No matter how many times complete recordings of Beethoven’s symphonies are made, there is always room for another – so deeply do these works communicate through the ages, so susceptible are they to multiple readings and interpretative nuances. The first portion of the Beethoven cycle by the very strangely named Copenhagen Phil (founded as a Tivoli dance orchestra in 1843!) is exceptionally revelatory, even to those who feel they have heard just about every possible variation on Beethoven interpretation. Conductor Lan Shui does a number of things that, in combination, set his interpretations apart. For one thing, his orchestra uses original instruments or replicas – resulting in a sound very different from that of modern orchestras, especially in the brass, which Beethoven often has playing quite loudly but which, even at maximum volume, never overshadows the remainder of the musicians (because older brass instruments simply could not attain the volume of modern ones). Secondly, Shui insists on adhering to Beethoven’s own tempo indications, which remain controversial to this day, with some musicians and scholars insisting that Beethoven’s Maelzel metronome was defective or simply that the composer could not possibly have meant his music to be played as quickly as some of the tempo markings indicate. Thirdly, Copenhagen Phil itself is an orchestra of modest size, about 70 players, so there is a cleanness of sound and an inherent sectional balance here that is far more difficult to attain in orchestras of 90 to 100 musicians. The combination of these factors results in performances of Beethoven’s first four symphonies that are exhilarating, dynamic and dramatic to a very substantial degree. The sheer fleetness of the outer movements of No. 1 is delightful to hear, and indeed rather amazing. No. 2 sounds like a genuine transitional work, with much of the structure and overall approach of No. 1 but very clear hints of what was to come in No. 3. The “Eroica” itself gets a revelatory reading: from the first two chords, which are emphatic but not overwhelming (as in so many other performances), to a funeral march that moves ahead smartly rather than at a glacial pace, to a finale that seems to test the strings to their limit, this is a reading that makes Beethoven’s expansion of symphonic style quite clear while at the same time showing his indebtedness to earlier masters of the form. And Symphony No. 4, so often under-appreciated, fares splendidly here, too, seeming not at all a step back from the “Eroica” (as some commentators and conductors still consider it to be) but a decided move forward, with subtleties of instrumentation and a significant expansion of Beethoven’s expectation of performers’ capabilities. The finale of No. 4 here sounds like nothing less than a giant leap in the direction of Mendelssohnian scurrying. This Orchid Classics release is the start of one of the most interesting Beethoven cycles in years, and listeners who hear the freshness and brightness of the performances will be looking forward eagerly to Shui’s handling of the remainder of the symphonies.

     One cycle begins, another concludes: all 10 Louis Spohr symphonies (numbered 1-9, with a tenth without opus number) have now been released by CPO in a series of recordings featuring Howard Griffiths and the NDR Radiophilharmonie. Spohr was for a time considered the leading symphonist after Beethoven’s death, and Griffiths’ five CDs clearly show a modern audience why that was so – and why the composer’s reputation did not last. Spohr had some highly innovative concepts for symphonies, but his ability to implement them convincingly was often far less than those ideas deserved. This is quite clear in the contrast between Symphonies No. 7 and 9. No. 7 is one of Spohr’s best, a symphony roughly modeled on his once-famous double quartets: it is in effect a double-orchestra symphony, setting a small group of 11 players against a larger, full-size ensemble. But it is not just the orchestration that is special – there is also a program here, with the smaller group representing Good and the larger one Evil, all within the context of the work’s title, “The Earthly and the Divine in Human Life.” This is a lot of freight for a symphony to carry, but in this case Spohr brings off the concept with élan and considerable skill. The work’s three movements represent childhood and its innocence, adulthood and its secular concerns, and old age and its decided turn toward the divine. Furthermore, the work’s structure is highly unusual: it lacks both a slow movement and a scherzo, instead containing two moderate-tempo movements followed by a fast finale. Spohr appended mottos to all three movements, and it does help to know them to get the full flavor of the music; they are included in this release’s accompanying booklet. But even without knowing the words, listeners will be swept along through the drama and the contrasts between the smaller and larger orchestral groups. A highly unusual work, Spohr’s Seventh is a high point of his symphonic production. His Ninth, however, is altogether less successful. Written in 1849, eight years later than No. 7, Spohr’s Ninth also has programmatic elements, being called “The Seasons” – but starting in winter and progressing through to autumn, rather than beginning with spring as Vivaldi and Haydn did. Again here there is an unusual structure: two parts, the first including winter, introduction to spring and spring, the second containing summer, introduction to autumn and autumn. But in this case, Spohr’s creativity flagged in the implementation of what is essentially a simple program. There is nothing wrong with the symphony, but nothing especially right about it either: it goes through the motions harmonically and descriptively (although less so in a descriptive sense than other works on the same topic), but it never really grabs the listener, and it tends to sound mundane and even plodding as it progresses. There is a thunderstorm, for instance, but only in the distance, and there are hunting horns, but only briefly and only as a lead-in to a rather ordinary rondo theme. Spohr’s creativity seems to have flagged late in life – this is also why he withdrew his Symphony No 10, although he did not destroy it. His No. 9 is well-crafted but ultimately not especially memorable. Griffiths concludes his Spohr survey with Erinnergung an Marienbad (“Souvenir of Marienbad”), a work from 1833 in which Spohr shows himself capable of producing a workmanlike if not particularly distinguished waltz. Written for small orchestra, it is a pleasant piece with few affectations and, as such, of more interest than some of Spohr’s more-pretentious works that seek grandeur and meaningfulness but never quite attain them.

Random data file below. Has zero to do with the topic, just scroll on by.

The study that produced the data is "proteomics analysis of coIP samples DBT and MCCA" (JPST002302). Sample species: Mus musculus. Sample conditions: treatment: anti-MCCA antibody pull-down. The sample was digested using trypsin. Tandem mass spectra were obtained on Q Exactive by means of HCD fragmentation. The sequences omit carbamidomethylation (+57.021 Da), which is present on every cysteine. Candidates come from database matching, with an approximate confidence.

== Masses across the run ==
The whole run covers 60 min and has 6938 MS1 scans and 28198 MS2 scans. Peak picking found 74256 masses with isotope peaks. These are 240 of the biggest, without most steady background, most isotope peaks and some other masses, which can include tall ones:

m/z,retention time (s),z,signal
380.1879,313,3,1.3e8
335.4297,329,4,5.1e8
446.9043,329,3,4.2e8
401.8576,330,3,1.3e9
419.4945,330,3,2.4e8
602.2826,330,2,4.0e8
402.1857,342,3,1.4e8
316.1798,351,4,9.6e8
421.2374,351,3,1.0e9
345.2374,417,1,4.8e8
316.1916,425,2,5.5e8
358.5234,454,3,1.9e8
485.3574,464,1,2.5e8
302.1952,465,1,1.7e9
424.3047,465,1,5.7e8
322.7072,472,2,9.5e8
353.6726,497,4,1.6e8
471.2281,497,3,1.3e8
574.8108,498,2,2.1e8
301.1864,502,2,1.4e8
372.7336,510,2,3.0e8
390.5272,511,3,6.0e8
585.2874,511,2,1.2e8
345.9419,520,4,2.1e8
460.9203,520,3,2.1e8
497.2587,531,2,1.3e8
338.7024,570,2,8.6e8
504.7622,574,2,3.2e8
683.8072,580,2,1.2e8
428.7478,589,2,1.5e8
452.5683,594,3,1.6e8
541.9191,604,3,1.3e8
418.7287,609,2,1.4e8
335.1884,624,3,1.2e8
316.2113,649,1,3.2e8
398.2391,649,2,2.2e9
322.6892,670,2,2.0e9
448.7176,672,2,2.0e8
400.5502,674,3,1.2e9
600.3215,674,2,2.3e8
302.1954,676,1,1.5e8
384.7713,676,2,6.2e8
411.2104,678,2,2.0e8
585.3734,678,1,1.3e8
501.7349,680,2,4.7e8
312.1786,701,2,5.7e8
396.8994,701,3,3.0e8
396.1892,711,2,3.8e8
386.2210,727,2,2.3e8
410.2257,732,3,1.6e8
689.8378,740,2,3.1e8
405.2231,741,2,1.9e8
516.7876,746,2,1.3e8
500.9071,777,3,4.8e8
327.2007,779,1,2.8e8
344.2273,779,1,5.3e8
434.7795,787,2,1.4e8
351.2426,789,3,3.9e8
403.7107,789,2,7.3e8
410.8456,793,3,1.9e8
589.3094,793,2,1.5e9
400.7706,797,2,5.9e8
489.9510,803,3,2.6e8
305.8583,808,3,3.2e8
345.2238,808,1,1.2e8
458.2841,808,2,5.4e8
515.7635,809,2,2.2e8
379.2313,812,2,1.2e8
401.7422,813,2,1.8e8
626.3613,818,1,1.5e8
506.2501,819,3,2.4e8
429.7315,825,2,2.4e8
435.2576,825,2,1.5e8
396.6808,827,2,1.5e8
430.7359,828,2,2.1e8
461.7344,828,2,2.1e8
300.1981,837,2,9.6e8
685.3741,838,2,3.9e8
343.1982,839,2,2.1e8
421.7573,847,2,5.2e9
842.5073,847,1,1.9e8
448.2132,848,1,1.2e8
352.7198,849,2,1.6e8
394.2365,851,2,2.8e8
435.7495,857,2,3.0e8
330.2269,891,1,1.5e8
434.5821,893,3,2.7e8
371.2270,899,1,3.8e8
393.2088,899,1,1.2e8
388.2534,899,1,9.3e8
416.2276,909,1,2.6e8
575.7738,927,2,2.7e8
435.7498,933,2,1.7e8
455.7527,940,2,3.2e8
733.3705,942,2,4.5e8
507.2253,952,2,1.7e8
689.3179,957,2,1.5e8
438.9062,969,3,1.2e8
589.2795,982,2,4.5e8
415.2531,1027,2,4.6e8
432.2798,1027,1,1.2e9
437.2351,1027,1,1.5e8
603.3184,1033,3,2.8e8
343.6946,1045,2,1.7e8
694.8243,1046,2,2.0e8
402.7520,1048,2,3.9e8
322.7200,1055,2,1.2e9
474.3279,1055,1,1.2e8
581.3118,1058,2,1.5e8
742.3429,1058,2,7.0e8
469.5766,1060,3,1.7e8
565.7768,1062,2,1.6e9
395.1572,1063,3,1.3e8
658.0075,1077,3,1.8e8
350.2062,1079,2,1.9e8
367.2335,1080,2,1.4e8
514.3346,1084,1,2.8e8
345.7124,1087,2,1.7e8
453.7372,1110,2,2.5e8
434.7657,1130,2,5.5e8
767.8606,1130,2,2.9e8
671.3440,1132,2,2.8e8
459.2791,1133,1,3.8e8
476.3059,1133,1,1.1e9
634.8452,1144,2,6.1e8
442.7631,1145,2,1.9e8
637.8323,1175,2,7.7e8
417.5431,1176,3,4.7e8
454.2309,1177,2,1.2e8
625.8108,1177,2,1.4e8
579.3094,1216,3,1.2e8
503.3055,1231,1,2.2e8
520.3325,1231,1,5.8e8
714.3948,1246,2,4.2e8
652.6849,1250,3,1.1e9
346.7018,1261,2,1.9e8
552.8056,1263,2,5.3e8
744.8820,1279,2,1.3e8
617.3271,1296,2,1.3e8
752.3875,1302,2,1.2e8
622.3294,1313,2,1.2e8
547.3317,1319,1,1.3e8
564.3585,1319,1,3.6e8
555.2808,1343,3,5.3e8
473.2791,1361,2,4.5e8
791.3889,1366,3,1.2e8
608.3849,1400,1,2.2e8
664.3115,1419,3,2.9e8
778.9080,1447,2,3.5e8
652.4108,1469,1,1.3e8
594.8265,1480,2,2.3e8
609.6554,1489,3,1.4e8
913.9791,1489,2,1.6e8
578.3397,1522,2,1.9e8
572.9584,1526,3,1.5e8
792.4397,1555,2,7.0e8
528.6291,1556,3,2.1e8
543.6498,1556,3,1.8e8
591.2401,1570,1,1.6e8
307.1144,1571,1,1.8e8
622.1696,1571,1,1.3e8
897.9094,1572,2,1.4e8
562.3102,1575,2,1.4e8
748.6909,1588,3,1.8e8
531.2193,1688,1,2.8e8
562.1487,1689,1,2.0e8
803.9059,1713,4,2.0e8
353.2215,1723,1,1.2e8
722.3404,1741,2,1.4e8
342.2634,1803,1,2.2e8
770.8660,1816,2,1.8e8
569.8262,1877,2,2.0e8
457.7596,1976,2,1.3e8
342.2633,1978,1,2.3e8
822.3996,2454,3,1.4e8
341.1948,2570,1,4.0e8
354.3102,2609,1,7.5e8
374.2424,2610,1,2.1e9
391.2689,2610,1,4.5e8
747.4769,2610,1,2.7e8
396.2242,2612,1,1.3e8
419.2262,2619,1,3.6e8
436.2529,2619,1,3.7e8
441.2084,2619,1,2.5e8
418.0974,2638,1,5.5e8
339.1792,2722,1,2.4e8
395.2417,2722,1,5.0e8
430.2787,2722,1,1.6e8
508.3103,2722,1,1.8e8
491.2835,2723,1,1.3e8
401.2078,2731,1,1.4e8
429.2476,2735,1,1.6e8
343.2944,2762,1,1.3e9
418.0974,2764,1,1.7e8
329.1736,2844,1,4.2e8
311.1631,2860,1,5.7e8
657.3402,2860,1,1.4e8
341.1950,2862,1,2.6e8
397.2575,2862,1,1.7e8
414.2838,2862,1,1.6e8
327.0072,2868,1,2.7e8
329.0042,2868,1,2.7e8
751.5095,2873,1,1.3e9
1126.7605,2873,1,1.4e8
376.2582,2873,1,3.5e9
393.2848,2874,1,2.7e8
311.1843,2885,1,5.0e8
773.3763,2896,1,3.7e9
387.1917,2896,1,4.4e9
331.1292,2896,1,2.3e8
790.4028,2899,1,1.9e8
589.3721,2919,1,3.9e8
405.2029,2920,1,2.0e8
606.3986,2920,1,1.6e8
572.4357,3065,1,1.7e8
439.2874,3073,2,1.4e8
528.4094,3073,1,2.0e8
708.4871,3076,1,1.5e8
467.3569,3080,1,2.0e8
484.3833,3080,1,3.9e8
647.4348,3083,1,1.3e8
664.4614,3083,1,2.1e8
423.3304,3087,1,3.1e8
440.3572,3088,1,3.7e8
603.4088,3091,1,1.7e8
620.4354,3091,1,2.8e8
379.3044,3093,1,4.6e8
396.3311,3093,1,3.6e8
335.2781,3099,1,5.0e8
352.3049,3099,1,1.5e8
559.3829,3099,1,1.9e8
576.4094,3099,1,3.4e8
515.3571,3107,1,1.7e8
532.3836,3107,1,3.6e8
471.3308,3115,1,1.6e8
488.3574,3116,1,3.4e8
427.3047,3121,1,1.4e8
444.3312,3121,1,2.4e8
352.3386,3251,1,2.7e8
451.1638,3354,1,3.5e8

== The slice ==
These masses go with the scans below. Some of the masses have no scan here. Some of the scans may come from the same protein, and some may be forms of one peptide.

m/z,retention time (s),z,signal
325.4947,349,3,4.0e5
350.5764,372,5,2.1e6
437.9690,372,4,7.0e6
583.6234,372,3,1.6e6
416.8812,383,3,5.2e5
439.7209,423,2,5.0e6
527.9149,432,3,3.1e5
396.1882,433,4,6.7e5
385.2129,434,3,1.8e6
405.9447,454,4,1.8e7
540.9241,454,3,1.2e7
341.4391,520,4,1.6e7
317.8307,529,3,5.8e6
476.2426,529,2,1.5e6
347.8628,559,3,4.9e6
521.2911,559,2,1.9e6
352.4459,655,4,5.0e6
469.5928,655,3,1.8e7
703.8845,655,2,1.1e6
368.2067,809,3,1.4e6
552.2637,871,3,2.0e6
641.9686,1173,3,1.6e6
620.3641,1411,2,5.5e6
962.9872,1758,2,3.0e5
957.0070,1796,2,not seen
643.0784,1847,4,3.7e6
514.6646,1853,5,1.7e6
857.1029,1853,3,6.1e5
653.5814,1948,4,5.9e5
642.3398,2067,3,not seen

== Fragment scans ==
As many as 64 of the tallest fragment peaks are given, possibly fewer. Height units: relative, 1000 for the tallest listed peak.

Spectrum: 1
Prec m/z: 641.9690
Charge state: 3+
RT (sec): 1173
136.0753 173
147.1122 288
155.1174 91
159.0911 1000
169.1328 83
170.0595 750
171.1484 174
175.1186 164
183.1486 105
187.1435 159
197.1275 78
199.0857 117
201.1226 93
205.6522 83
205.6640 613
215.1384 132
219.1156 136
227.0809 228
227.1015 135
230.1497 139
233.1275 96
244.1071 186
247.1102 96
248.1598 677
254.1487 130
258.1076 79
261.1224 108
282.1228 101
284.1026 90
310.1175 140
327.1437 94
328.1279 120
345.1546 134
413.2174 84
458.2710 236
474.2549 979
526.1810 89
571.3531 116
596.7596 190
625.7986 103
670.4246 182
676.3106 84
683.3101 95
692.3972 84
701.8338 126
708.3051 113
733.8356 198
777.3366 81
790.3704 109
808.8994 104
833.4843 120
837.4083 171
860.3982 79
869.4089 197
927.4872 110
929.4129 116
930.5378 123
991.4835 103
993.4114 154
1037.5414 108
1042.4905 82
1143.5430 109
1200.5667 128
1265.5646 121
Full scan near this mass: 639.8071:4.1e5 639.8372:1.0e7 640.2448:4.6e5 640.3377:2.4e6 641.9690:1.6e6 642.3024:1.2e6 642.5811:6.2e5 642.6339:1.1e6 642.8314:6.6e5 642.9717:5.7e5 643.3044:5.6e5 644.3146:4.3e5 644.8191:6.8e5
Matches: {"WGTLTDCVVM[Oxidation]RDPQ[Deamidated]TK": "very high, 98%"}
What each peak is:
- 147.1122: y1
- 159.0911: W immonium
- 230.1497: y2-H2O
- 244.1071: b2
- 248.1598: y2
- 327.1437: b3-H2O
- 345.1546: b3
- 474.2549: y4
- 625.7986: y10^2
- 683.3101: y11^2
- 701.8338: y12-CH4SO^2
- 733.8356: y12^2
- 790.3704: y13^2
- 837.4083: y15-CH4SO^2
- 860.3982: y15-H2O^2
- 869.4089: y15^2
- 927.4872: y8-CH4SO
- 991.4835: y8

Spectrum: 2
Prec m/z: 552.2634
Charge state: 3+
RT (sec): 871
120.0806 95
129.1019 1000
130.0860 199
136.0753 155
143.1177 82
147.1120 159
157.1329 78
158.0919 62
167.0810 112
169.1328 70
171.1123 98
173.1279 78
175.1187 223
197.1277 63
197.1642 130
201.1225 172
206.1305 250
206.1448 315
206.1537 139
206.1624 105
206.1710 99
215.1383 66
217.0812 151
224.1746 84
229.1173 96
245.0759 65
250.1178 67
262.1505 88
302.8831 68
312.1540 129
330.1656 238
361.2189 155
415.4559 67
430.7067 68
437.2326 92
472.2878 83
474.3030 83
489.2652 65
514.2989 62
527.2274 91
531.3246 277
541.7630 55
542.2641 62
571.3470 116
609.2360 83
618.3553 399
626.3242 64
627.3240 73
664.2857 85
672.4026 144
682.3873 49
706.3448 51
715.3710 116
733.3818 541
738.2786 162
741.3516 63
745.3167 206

The grandeur of Bruckner’s symphonies comes through quite clearly in the newest cycle of those works, featuring Marek Janowski and Orchestre de la Suisse Romande. Like Beethoven cycles, those of Bruckner come in many forms and with many approaches – and, in the case of Bruckner, with different counts of symphonies. Bruckner wrote 11 symphonies, including a very early one now numbered “00” and a later one, created between Nos. 1 and 2, that is known as “No. 0.” Conductors have to decide which symphonies to include in a Bruckner cycle, and Janowski opts only for Nos. 1-9 – a justifiable position, although No. 0 is certainly worth hearing (No. 00 is more conventional and of less interest, although a truly comprehensive cycle should incorporate it). So whether this cycle is “complete” depends on one’s definition of completeness where Bruckner is concerned. Conductors also have to decide which versions of the symphonies to use, and this is a notorious problem for the many symphonies that exist in multiple forms. Janowski opts for Nowak versions throughout, except for the new and well-regarded Carragan version of No. 2; however, the specific Nowak versions Janowski chooses are not always the best: the 1889 version of No. 3, for example, is a distinct disappointment, no matter how well it is played. And the playing itself is another issue in Bruckner cycles, even more so than in sequences of other composers’ symphonies, because Bruckner’s unique sound requires thorough familiarity with and understanding of the composer’s Masses, his predilection for the organ, and the German (and, even more specifically, Wagnerian) sound of orchestras in Bruckner’s time. This last matter is a significant one for Orchestre de la Suisse Romande, whose distinctive sound is far more French than German – which results in Bruckner that is smoother, more flowing and more even (that is, less craggy) than in many other readings. Add to this sonic element the fact that Janowski, a first-rate opera conductor, sees Bruckner’s symphonies as works of high drama and tremendous drive, and you have a cycle that sheds a different sort of light on the composer while arguing (admittedly not always convincingly) that his worldview was essentially operatic and driven by grand emotional outbursts. Janowski is quite capable of giving listeners heartfelt, warm and religiously committed performances – the best example here is the Mass No. 3 in F Minor, included as a sort of bonus disc with the symphonies (and fitting well with them: Bruckner often drew on his Masses, including this one, for symphonic material). But the emotionalism of the slow movements of Symphonies Nos. 7 and 8, and of the third movement of the truncated No. 9, comes through clearly as well, with Janowski giving the music plenty of room to breathe and with the orchestral players letting it flow with substantial, almost oceanically engulfing warmth. The most memorable movements here, though, are the ones from which Janowski can extract maximum dramatic impact, including in particular the finales: Nos. 2, 3, 6 and 7 come across especially well. The scherzos also receive dynamically engaging performances, their Ländler rhythms brought forth distinctively and their intense elements played with great strength that leads to a strong contrast between their main sections and their central trios. Janowski also has particular sensitivity to misterioso elements of Bruckner – the opening of the first movement of No. 9, which has never sounded more dramatic than it does here, and the same symphony’s weirdly flickering scherzo, are but two examples, although particularly good ones. This cycle – offered in PentaTone’s usual splendid SACD sound, and also sounding excellent on standard CD equipment – will probably not be Bruckner aficionados’ first choice, because of the orchestra’s sound, the choice of editions of the symphonies, the failure to include Nos. 00 and 0, and the absence of a compelling musical argument carried throughout the symphonies (such as that of Mario Venzago’s recent and very Schubertian sequence, employing different orchestras to highlight distinctive elements of each symphony). The sheer power of Bruckner, though, comes through forcefully here, and many of the movements – if not necessarily entire symphonies – are so impressive as to make listeners sit up and take notice. This cycle is certainly not definitive, if that word has any meaning where Bruckner is concerned, but it is highly interesting and even intriguing in its emphasis on the grand, even grandiose elements of symphonies by a composer who was, in his everyday life, as modest and unassuming as they come.